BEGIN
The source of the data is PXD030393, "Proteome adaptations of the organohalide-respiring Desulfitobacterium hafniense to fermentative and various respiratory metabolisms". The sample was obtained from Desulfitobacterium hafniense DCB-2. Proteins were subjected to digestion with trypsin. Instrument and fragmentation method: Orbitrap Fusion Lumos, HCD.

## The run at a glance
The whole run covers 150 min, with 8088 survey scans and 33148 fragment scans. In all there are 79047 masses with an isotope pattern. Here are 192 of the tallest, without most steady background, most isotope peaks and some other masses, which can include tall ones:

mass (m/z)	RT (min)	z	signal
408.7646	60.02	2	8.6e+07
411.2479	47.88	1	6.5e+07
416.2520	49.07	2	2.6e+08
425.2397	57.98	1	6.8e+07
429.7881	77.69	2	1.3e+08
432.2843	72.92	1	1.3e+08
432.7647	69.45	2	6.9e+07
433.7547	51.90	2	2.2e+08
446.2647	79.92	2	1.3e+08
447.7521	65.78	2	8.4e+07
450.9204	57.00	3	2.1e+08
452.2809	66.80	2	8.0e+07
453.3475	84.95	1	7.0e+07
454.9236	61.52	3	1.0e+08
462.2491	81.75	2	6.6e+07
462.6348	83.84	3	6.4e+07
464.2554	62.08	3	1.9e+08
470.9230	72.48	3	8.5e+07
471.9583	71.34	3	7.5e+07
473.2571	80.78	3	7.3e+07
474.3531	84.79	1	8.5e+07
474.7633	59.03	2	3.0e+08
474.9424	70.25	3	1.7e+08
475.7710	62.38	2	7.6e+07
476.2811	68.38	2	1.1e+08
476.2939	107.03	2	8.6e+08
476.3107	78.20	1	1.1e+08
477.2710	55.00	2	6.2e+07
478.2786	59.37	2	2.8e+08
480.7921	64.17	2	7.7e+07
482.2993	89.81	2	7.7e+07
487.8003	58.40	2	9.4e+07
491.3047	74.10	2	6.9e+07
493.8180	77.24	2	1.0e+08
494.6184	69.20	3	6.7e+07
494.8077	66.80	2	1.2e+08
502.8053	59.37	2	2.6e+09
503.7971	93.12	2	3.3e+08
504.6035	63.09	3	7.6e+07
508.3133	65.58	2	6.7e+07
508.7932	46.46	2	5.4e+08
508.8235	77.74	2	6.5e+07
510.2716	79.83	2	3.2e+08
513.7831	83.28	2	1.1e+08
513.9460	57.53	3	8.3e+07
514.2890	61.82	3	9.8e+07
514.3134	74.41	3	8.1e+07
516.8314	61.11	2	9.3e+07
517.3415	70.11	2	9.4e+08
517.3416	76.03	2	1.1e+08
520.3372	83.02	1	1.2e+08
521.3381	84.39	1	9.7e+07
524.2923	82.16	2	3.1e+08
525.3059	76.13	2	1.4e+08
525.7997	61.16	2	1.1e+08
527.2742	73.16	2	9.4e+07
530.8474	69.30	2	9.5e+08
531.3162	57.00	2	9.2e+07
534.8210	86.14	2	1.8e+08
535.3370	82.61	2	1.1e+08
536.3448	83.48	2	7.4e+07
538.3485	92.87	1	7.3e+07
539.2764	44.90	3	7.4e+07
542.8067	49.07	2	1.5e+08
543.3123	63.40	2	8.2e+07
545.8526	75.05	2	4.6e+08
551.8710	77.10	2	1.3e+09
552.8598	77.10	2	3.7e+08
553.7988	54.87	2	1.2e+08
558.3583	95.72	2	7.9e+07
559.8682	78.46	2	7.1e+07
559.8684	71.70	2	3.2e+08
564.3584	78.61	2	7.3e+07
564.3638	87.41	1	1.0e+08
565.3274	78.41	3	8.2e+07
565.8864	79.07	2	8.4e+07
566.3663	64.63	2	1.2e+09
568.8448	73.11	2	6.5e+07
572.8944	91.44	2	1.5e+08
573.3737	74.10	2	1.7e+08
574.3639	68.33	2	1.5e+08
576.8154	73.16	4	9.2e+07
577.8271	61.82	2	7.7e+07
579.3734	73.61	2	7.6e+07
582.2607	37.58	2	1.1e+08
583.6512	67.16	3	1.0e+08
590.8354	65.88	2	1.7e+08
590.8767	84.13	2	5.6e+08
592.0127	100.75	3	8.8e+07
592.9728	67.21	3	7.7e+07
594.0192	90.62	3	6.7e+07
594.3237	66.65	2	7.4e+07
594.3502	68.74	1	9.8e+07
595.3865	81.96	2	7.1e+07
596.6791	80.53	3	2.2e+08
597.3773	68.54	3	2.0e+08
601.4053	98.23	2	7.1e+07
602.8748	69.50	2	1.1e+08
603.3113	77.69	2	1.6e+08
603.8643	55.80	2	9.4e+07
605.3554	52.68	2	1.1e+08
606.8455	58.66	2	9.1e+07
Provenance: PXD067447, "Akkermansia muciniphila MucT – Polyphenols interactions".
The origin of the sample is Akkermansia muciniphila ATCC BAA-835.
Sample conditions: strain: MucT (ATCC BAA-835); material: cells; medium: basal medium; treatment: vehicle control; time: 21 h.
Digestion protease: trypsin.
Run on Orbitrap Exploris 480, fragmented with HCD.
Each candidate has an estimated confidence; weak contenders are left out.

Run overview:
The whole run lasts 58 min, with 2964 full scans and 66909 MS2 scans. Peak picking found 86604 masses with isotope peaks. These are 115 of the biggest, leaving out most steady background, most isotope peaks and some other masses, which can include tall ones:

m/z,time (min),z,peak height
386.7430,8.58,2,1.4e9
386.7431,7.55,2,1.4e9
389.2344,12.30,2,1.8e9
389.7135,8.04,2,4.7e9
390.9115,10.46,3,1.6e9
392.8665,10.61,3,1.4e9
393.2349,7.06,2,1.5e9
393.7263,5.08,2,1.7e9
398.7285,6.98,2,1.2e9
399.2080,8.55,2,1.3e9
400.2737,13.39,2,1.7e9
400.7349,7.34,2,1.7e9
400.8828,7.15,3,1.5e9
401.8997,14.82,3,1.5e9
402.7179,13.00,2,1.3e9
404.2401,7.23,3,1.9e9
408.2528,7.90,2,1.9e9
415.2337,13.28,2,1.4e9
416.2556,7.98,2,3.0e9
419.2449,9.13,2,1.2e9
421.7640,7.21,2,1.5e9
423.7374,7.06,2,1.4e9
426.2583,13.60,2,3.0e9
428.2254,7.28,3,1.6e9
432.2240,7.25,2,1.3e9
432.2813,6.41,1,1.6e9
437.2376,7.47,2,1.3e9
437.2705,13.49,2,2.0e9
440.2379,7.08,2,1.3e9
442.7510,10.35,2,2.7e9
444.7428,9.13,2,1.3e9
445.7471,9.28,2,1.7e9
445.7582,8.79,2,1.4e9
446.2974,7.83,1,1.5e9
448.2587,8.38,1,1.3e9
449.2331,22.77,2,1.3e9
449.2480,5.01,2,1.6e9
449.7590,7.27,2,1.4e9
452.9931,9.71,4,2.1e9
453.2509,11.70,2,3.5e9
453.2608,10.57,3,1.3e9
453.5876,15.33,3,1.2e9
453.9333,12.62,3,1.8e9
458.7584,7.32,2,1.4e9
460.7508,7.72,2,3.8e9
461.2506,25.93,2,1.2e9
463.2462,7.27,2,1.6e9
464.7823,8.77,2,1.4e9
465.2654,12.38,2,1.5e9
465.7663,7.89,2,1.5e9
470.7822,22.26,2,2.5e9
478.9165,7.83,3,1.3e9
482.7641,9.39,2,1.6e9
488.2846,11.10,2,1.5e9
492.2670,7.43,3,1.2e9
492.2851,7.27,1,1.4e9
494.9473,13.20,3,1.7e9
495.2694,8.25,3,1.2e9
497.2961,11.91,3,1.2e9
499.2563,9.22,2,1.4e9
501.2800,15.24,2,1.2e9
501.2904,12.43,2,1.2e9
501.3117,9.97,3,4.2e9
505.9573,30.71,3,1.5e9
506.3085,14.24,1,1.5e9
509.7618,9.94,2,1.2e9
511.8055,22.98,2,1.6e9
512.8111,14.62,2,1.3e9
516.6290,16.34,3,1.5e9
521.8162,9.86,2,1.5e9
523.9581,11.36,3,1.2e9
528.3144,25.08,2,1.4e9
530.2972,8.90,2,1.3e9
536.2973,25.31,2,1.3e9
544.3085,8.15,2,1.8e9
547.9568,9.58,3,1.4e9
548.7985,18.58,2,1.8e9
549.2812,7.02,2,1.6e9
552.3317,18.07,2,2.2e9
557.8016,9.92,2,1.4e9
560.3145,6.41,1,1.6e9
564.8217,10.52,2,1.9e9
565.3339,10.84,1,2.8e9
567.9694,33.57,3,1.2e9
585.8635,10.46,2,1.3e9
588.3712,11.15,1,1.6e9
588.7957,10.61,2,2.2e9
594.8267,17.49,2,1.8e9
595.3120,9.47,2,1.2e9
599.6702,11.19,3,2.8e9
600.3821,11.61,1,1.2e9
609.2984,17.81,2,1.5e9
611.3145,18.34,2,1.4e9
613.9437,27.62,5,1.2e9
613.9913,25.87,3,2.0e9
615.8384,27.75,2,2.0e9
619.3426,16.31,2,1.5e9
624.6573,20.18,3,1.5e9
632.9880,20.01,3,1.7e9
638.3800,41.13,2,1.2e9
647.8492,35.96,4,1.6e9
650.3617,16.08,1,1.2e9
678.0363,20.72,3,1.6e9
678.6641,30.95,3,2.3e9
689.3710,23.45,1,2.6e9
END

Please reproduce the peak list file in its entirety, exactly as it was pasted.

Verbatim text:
The source of the data is PXD030393, "Proteome adaptations of the organohalide-respiring Desulfitobacterium hafniense to fermentative and various respiratory metabolisms". The sample was obtained from Desulfitobacterium hafniense DCB-2. Proteins were subjected to digestion with trypsin. Instrument and fragmentation method: Orbitrap Fusion Lumos, HCD.

## The run at a glance
The whole run covers 150 min, with 8088 survey scans and 33148 fragment scans. In all there are 79047 masses with an isotope pattern. Here are 192 of the tallest, without most steady background, most isotope peaks and some other masses, which can include tall ones:

mass (m/z)	RT (min)	z	signal
408.7646	60.02	2	8.6e+07
411.2479	47.88	1	6.5e+07
416.2520	49.07	2	2.6e+08
425.2397	57.98	1	6.8e+07
429.7881	77.69	2	1.3e+08
432.2843	72.92	1	1.3e+08
432.7647	69.45	2	6.9e+07
433.7547	51.90	2	2.2e+08
446.2647	79.92	2	1.3e+08
447.7521	65.78	2	8.4e+07
450.9204	57.00	3	2.1e+08
452.2809	66.80	2	8.0e+07
453.3475	84.95	1	7.0e+07
454.9236	61.52	3	1.0e+08
462.2491	81.75	2	6.6e+07
462.6348	83.84	3	6.4e+07
464.2554	62.08	3	1.9e+08
470.9230	72.48	3	8.5e+07
471.9583	71.34	3	7.5e+07
473.2571	80.78	3	7.3e+07
474.3531	84.79	1	8.5e+07
474.7633	59.03	2	3.0e+08
474.9424	70.25	3	1.7e+08
475.7710	62.38	2	7.6e+07
476.2811	68.38	2	1.1e+08
476.2939	107.03	2	8.6e+08
476.3107	78.20	1	1.1e+08
477.2710	55.00	2	6.2e+07
478.2786	59.37	2	2.8e+08
480.7921	64.17	2	7.7e+07
482.2993	89.81	2	7.7e+07
487.8003	58.40	2	9.4e+07
491.3047	74.10	2	6.9e+07
493.8180	77.24	2	1.0e+08
494.6184	69.20	3	6.7e+07
494.8077	66.80	2	1.2e+08
502.8053	59.37	2	2.6e+09
503.7971	93.12	2	3.3e+08
504.6035	63.09	3	7.6e+07
508.3133	65.58	2	6.7e+07
508.7932	46.46	2	5.4e+08
508.8235	77.74	2	6.5e+07
510.2716	79.83	2	3.2e+08
513.7831	83.28	2	1.1e+08
513.9460	57.53	3	8.3e+07
514.2890	61.82	3	9.8e+07
514.3134	74.41	3	8.1e+07
516.8314	61.11	2	9.3e+07
517.3415	70.11	2	9.4e+08
517.3416	76.03	2	1.1e+08
520.3372	83.02	1	1.2e+08
521.3381	84.39	1	9.7e+07
524.2923	82.16	2	3.1e+08
525.3059	76.13	2	1.4e+08
525.7997	61.16	2	1.1e+08
527.2742	73.16	2	9.4e+07
530.8474	69.30	2	9.5e+08
531.3162	57.00	2	9.2e+07
534.8210	86.14	2	1.8e+08
535.3370	82.61	2	1.1e+08
536.3448	83.48	2	7.4e+07
538.3485	92.87	1	7.3e+07
539.2764	44.90	3	7.4e+07
542.8067	49.07	2	1.5e+08
543.3123	63.40	2	8.2e+07
545.8526	75.05	2	4.6e+08
551.8710	77.10	2	1.3e+09
552.8598	77.10	2	3.7e+08
553.7988	54.87	2	1.2e+08
558.3583	95.72	2	7.9e+07
559.8682	78.46	2	7.1e+07
559.8684	71.70	2	3.2e+08
564.3584	78.61	2	7.3e+07
564.3638	87.41	1	1.0e+08
565.3274	78.41	3	8.2e+07
565.8864	79.07	2	8.4e+07
566.3663	64.63	2	1.2e+09
568.8448	73.11	2	6.5e+07
572.8944	91.44	2	1.5e+08
573.3737	74.10	2	1.7e+08
574.3639	68.33	2	1.5e+08
576.8154	73.16	4	9.2e+07
577.8271	61.82	2	7.7e+07
579.3734	73.61	2	7.6e+07
582.2607	37.58	2	1.1e+08
583.6512	67.16	3	1.0e+08
590.8354	65.88	2	1.7e+08
590.8767	84.13	2	5.6e+08
592.0127	100.75	3	8.8e+07
592.9728	67.21	3	7.7e+07
594.0192	90.62	3	6.7e+07
594.3237	66.65	2	7.4e+07
594.3502	68.74	1	9.8e+07
595.3865	81.96	2	7.1e+07
596.6791	80.53	3	2.2e+08
597.3773	68.54	3	2.0e+08
601.4053	98.23	2	7.1e+07
602.8748	69.50	2	1.1e+08
603.3113	77.69	2	1.6e+08
603.8643	55.80	2	9.4e+07
605.3554	52.68	2	1.1e+08
606.8455	58.66	2	9.1e+07
Provenance: PXD067447, "Akkermansia muciniphila MucT – Polyphenols interactions".
The origin of the sample is Akkermansia muciniphila ATCC BAA-835.
Sample conditions: strain: MucT (ATCC BAA-835); material: cells; medium: basal medium; treatment: vehicle control; time: 21 h.
Digestion protease: trypsin.
Run on Orbitrap Exploris 480, fragmented with HCD.
Each candidate has an estimated confidence; weak contenders are left out.

Run overview:
The whole run lasts 58 min, with 2964 full scans and 66909 MS2 scans. Peak picking found 86604 masses with isotope peaks. These are 115 of the biggest, leaving out most steady background, most isotope peaks and some other masses, which can include tall ones:

m/z,time (min),z,peak height
386.7430,8.58,2,1.4e9
386.7431,7.55,2,1.4e9
389.2344,12.30,2,1.8e9
389.7135,8.04,2,4.7e9
390.9115,10.46,3,1.6e9
392.8665,10.61,3,1.4e9
393.2349,7.06,2,1.5e9
393.7263,5.08,2,1.7e9
398.7285,6.98,2,1.2e9
399.2080,8.55,2,1.3e9
400.2737,13.39,2,1.7e9
400.7349,7.34,2,1.7e9
400.8828,7.15,3,1.5e9
401.8997,14.82,3,1.5e9
402.7179,13.00,2,1.3e9
404.2401,7.23,3,1.9e9
408.2528,7.90,2,1.9e9
415.2337,13.28,2,1.4e9
416.2556,7.98,2,3.0e9
419.2449,9.13,2,1.2e9
421.7640,7.21,2,1.5e9
423.7374,7.06,2,1.4e9
426.2583,13.60,2,3.0e9
428.2254,7.28,3,1.6e9
432.2240,7.25,2,1.3e9
432.2813,6.41,1,1.6e9
437.2376,7.47,2,1.3e9
437.2705,13.49,2,2.0e9
440.2379,7.08,2,1.3e9
442.7510,10.35,2,2.7e9
444.7428,9.13,2,1.3e9
445.7471,9.28,2,1.7e9
445.7582,8.79,2,1.4e9
446.2974,7.83,1,1.5e9
448.2587,8.38,1,1.3e9
449.2331,22.77,2,1.3e9
449.2480,5.01,2,1.6e9
449.7590,7.27,2,1.4e9
452.9931,9.71,4,2.1e9
453.2509,11.70,2,3.5e9
453.2608,10.57,3,1.3e9
453.5876,15.33,3,1.2e9
453.9333,12.62,3,1.8e9
458.7584,7.32,2,1.4e9
460.7508,7.72,2,3.8e9
461.2506,25.93,2,1.2e9
463.2462,7.27,2,1.6e9
464.7823,8.77,2,1.4e9
465.2654,12.38,2,1.5e9
465.7663,7.89,2,1.5e9
470.7822,22.26,2,2.5e9
478.9165,7.83,3,1.3e9
482.7641,9.39,2,1.6e9
488.2846,11.10,2,1.5e9
492.2670,7.43,3,1.2e9
492.2851,7.27,1,1.4e9
494.9473,13.20,3,1.7e9
495.2694,8.25,3,1.2e9
497.2961,11.91,3,1.2e9
499.2563,9.22,2,1.4e9
501.2800,15.24,2,1.2e9
501.2904,12.43,2,1.2e9
501.3117,9.97,3,4.2e9
505.9573,30.71,3,1.5e9
506.3085,14.24,1,1.5e9
509.7618,9.94,2,1.2e9
511.8055,22.98,2,1.6e9
512.8111,14.62,2,1.3e9
516.6290,16.34,3,1.5e9
521.8162,9.86,2,1.5e9
523.9581,11.36,3,1.2e9
528.3144,25.08,2,1.4e9
530.2972,8.90,2,1.3e9
536.2973,25.31,2,1.3e9
544.3085,8.15,2,1.8e9
547.9568,9.58,3,1.4e9
548.7985,18.58,2,1.8e9
549.2812,7.02,2,1.6e9
552.3317,18.07,2,2.2e9
557.8016,9.92,2,1.4e9
560.3145,6.41,1,1.6e9
564.8217,10.52,2,1.9e9
565.3339,10.84,1,2.8e9
567.9694,33.57,3,1.2e9
585.8635,10.46,2,1.3e9
588.3712,11.15,1,1.6e9
588.7957,10.61,2,2.2e9
594.8267,17.49,2,1.8e9
595.3120,9.47,2,1.2e9
599.6702,11.19,3,2.8e9
600.3821,11.61,1,1.2e9
609.2984,17.81,2,1.5e9
611.3145,18.34,2,1.4e9
613.9437,27.62,5,1.2e9
613.9913,25.87,3,2.0e9
615.8384,27.75,2,2.0e9
619.3426,16.31,2,1.5e9
624.6573,20.18,3,1.5e9
632.9880,20.01,3,1.7e9
638.3800,41.13,2,1.2e9
647.8492,35.96,4,1.6e9
650.3617,16.08,1,1.2e9
678.0363,20.72,3,1.6e9
678.6641,30.95,3,2.3e9
689.3710,23.45,1,2.6e9